Violence wanes in N. Ireland after days of fighting

60 police hurt in rioting

Protestant group accused of violating '94 cease-fire

September 15, 2005|By Tom Hundley | Tom Hundley,CHICAGO TRIBUNE

LONDON - After four nights of gunfire and Molotov cocktails, the latest outbreak of Protestant violence in Belfast's streets appears to be waning, but yesterday the British government formally declared the Ulster Volunteer Force, the paramilitary group behind the violence, to be in violation of its 1994 cease-fire agreement.

"What I've done in this decision overnight is to send an absolutely crystal clear signal to everybody that we will not tolerate violence," said Peter Hain, the government's Northern Ireland secretary.

The meaning of the government's action is largely symbolic, but it could further antagonize the UVF and several other heavily armed Protestant paramilitary groups that have been feuding with one another for months.

The order comes at a delicate time in the stalled Northern Ireland peace process. The Irish Republican Army, which declared in July that its armed struggle was over, is expected to announce a major decommissioning of its weapons within days.

As a result, the British army is scaling back its presence in Northern Ireland, and the province's Protestant majority, which wants British rule there to continue, is worried.

At least 60 police have been injured in the rioting that began Saturday afternoon and continued the next three evenings before subsiding Tuesday. Protestant men and boys blocked roads, hijacked cars, set hundreds of vehicles on fire and vandalized shops and homes across a wide swath of Belfast.

They attacked the mostly Protestant police force with automatic weapons and gasoline bombs and other homemade weapons. The police and army fought back with plastic bullets.

The police have arrested 63 rioters thus far. Yesterday evening, Protestant demonstrators were again blocking rush hour traffic. There also were reports of attacks on police, but not on the scale of the earlier nights.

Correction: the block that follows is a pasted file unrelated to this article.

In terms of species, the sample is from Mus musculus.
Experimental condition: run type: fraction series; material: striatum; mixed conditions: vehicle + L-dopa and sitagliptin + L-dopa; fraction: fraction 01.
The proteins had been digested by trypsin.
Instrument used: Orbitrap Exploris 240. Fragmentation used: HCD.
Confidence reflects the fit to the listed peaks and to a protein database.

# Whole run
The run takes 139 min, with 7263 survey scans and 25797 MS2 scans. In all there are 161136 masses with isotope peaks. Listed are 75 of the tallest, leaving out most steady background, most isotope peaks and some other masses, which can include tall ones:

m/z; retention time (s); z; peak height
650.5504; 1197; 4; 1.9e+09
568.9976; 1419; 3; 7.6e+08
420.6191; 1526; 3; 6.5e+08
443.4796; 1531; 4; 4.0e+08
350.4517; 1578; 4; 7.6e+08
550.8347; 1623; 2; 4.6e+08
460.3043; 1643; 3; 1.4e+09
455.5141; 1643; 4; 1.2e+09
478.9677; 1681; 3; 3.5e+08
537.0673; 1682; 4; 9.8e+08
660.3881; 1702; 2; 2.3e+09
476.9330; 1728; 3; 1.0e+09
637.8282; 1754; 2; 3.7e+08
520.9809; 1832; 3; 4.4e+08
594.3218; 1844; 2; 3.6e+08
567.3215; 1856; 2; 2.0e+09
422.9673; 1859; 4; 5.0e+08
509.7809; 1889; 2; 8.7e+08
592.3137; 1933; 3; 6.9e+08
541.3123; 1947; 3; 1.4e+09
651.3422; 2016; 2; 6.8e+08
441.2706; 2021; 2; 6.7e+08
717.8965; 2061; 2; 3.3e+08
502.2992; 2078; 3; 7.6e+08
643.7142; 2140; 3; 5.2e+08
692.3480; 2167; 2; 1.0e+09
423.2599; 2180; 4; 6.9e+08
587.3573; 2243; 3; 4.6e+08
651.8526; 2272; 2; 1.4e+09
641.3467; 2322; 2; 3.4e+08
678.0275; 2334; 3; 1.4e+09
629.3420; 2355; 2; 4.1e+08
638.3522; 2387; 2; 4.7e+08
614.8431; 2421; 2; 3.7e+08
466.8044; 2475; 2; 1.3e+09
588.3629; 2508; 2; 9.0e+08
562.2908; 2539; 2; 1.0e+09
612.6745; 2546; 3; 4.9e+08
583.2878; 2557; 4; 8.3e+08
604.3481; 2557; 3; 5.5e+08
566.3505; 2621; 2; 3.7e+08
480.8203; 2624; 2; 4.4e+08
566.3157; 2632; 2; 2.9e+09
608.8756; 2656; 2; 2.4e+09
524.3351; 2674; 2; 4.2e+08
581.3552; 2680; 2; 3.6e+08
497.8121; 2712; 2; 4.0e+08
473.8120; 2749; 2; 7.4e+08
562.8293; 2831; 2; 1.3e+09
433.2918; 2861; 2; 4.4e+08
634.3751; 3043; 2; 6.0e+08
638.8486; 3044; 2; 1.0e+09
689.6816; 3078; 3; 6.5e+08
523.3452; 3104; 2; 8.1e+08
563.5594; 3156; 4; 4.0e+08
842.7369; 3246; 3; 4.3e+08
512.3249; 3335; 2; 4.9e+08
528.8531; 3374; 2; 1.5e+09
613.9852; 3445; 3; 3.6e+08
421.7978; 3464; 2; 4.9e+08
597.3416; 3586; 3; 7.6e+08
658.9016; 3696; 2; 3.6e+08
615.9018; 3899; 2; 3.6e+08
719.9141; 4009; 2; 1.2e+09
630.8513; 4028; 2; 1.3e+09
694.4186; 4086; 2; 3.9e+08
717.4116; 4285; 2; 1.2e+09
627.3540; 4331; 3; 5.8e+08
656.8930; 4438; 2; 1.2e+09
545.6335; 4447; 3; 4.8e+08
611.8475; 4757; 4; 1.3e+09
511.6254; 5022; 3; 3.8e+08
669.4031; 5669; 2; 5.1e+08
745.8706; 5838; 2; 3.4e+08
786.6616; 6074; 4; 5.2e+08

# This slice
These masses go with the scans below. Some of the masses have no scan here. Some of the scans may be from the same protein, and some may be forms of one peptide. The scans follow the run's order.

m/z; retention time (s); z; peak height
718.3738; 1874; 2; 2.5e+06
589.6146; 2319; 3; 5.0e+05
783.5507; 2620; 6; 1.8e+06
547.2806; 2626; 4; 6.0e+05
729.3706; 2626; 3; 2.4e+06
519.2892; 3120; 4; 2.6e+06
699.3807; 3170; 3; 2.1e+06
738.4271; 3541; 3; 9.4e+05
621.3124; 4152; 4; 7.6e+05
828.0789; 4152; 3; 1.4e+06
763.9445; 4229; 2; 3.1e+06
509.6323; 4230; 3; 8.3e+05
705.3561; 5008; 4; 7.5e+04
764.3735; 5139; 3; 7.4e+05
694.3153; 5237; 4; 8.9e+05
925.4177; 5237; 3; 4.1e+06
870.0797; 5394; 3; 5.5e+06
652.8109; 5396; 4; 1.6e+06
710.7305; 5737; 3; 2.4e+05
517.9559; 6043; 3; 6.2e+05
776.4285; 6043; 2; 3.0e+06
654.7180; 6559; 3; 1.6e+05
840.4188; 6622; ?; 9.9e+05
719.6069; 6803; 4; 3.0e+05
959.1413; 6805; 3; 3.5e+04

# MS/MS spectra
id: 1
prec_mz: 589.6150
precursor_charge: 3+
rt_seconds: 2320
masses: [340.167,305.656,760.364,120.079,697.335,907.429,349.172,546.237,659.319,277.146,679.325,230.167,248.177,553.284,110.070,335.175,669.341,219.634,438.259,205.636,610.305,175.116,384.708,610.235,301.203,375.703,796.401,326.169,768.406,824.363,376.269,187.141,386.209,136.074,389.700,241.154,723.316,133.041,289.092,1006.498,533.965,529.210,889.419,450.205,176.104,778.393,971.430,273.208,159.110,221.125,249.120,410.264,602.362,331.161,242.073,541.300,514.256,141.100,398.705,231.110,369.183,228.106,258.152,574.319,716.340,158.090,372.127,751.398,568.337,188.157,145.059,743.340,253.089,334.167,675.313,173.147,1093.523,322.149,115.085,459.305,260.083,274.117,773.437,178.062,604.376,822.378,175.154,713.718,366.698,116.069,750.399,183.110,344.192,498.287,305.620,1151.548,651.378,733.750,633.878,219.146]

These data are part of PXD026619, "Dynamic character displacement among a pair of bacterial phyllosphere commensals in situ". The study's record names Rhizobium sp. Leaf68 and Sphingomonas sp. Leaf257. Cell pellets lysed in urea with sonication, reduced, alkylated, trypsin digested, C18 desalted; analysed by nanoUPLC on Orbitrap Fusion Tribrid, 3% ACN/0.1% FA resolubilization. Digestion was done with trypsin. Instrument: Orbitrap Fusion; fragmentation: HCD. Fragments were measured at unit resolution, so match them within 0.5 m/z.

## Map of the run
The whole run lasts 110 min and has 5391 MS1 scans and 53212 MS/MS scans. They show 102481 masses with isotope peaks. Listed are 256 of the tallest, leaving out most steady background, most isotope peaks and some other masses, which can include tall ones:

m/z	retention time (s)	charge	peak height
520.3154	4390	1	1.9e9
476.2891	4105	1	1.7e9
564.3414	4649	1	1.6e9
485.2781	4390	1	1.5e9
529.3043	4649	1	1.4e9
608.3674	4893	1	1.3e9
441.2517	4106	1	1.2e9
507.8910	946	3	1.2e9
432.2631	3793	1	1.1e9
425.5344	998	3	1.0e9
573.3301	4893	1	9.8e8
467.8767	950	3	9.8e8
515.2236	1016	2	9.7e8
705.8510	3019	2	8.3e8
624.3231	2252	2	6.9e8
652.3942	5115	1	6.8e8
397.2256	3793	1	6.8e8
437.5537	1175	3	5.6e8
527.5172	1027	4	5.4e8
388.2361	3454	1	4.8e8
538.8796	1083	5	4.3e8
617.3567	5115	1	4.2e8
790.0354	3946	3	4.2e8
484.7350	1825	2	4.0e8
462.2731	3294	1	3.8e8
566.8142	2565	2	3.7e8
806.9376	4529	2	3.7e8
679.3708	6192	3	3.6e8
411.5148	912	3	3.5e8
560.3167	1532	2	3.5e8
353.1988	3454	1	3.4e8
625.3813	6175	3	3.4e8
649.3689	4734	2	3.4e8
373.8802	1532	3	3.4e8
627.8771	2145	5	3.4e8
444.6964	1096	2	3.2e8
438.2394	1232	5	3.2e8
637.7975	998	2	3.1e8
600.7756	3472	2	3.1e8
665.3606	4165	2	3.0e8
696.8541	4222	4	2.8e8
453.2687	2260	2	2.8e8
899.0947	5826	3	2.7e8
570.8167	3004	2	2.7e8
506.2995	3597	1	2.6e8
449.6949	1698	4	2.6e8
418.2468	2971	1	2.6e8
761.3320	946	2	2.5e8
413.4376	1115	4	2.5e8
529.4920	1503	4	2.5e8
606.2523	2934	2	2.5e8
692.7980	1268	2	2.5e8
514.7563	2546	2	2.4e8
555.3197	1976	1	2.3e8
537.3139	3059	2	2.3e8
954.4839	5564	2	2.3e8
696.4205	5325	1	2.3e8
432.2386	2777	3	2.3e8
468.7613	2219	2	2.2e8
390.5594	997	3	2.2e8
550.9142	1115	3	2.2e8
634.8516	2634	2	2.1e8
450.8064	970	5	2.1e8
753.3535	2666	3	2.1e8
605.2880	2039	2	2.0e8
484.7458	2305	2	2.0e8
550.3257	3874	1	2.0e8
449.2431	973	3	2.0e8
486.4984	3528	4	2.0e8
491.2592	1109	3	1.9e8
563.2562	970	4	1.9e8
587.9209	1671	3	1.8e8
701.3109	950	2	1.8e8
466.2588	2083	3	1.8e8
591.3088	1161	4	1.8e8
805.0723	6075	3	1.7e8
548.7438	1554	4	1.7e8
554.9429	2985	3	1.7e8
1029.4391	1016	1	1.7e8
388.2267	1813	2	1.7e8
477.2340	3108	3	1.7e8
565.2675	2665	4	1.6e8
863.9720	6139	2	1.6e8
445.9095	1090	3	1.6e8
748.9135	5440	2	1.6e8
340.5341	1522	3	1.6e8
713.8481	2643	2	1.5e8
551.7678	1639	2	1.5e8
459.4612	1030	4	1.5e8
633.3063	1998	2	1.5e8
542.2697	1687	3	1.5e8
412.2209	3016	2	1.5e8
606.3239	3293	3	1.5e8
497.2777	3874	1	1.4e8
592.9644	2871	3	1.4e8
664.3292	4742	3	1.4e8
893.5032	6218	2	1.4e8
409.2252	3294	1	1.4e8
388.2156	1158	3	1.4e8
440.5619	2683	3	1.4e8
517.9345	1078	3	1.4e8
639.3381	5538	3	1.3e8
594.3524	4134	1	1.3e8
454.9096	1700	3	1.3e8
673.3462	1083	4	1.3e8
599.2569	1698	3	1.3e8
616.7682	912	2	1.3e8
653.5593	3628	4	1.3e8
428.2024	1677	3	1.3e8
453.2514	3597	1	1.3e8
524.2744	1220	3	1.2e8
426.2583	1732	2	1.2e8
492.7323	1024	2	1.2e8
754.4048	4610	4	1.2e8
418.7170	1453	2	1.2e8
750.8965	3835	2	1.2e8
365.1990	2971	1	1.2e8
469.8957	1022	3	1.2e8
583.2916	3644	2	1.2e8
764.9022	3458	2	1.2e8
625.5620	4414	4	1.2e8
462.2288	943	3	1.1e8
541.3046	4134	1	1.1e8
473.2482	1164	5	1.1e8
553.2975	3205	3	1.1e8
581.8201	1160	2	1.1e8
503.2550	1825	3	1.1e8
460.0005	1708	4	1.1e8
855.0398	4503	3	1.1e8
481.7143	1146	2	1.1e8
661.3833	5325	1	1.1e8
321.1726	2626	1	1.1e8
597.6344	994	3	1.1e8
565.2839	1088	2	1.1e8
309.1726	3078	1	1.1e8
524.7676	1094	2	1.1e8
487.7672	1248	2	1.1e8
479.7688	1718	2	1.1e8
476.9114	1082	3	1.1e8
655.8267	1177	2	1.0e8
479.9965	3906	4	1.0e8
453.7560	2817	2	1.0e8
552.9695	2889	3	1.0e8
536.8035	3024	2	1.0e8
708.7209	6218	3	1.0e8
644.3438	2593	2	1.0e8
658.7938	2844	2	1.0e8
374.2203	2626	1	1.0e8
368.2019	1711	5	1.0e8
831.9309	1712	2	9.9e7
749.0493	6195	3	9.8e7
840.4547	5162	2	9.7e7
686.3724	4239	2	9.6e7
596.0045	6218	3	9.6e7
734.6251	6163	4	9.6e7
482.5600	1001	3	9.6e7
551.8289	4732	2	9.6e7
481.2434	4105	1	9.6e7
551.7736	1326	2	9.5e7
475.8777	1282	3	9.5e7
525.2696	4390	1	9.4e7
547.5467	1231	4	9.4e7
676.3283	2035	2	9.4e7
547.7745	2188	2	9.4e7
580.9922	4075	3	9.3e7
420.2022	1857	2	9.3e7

Chief Constable Hugh Orde described the weekend violence as the "worst ever faced by a [police] force in the UK" and said it was fortunate that no police were killed.

"Petrol bombs don't appear by accident, blast bombs don't appear by accident, and certainly firearms have to be planned to be produced in the way they were produced," Orde said.

The violence was triggered by a seemingly innocuous decision to reroute a parade by the Orange Order, a militant Protestant fraternal organization, to avoid a Catholic neighborhood.

Orde said that although the UVF was responsible for the orchestrated attacks on police, the Orange Order had instigated the rioting. He backed the allegation with video footage showing men in their easily recognizable orange sashes participating in the violence.

Yesterday, the Orange Order's grand master, Robert Saulters, said at a news conference that his organization was blameless and that the violence was a "cry of desperation" from the Protestant community.

The underlying cause appears to be growing resentment by working-class Protestant "loyalists" or "unionists" who sense that Catholic "republicans" or "nationalists" have gotten a better deal from the 1998 Good Friday peace agreement.

The Chicago Tribune is a Tribune Publishing newspaper.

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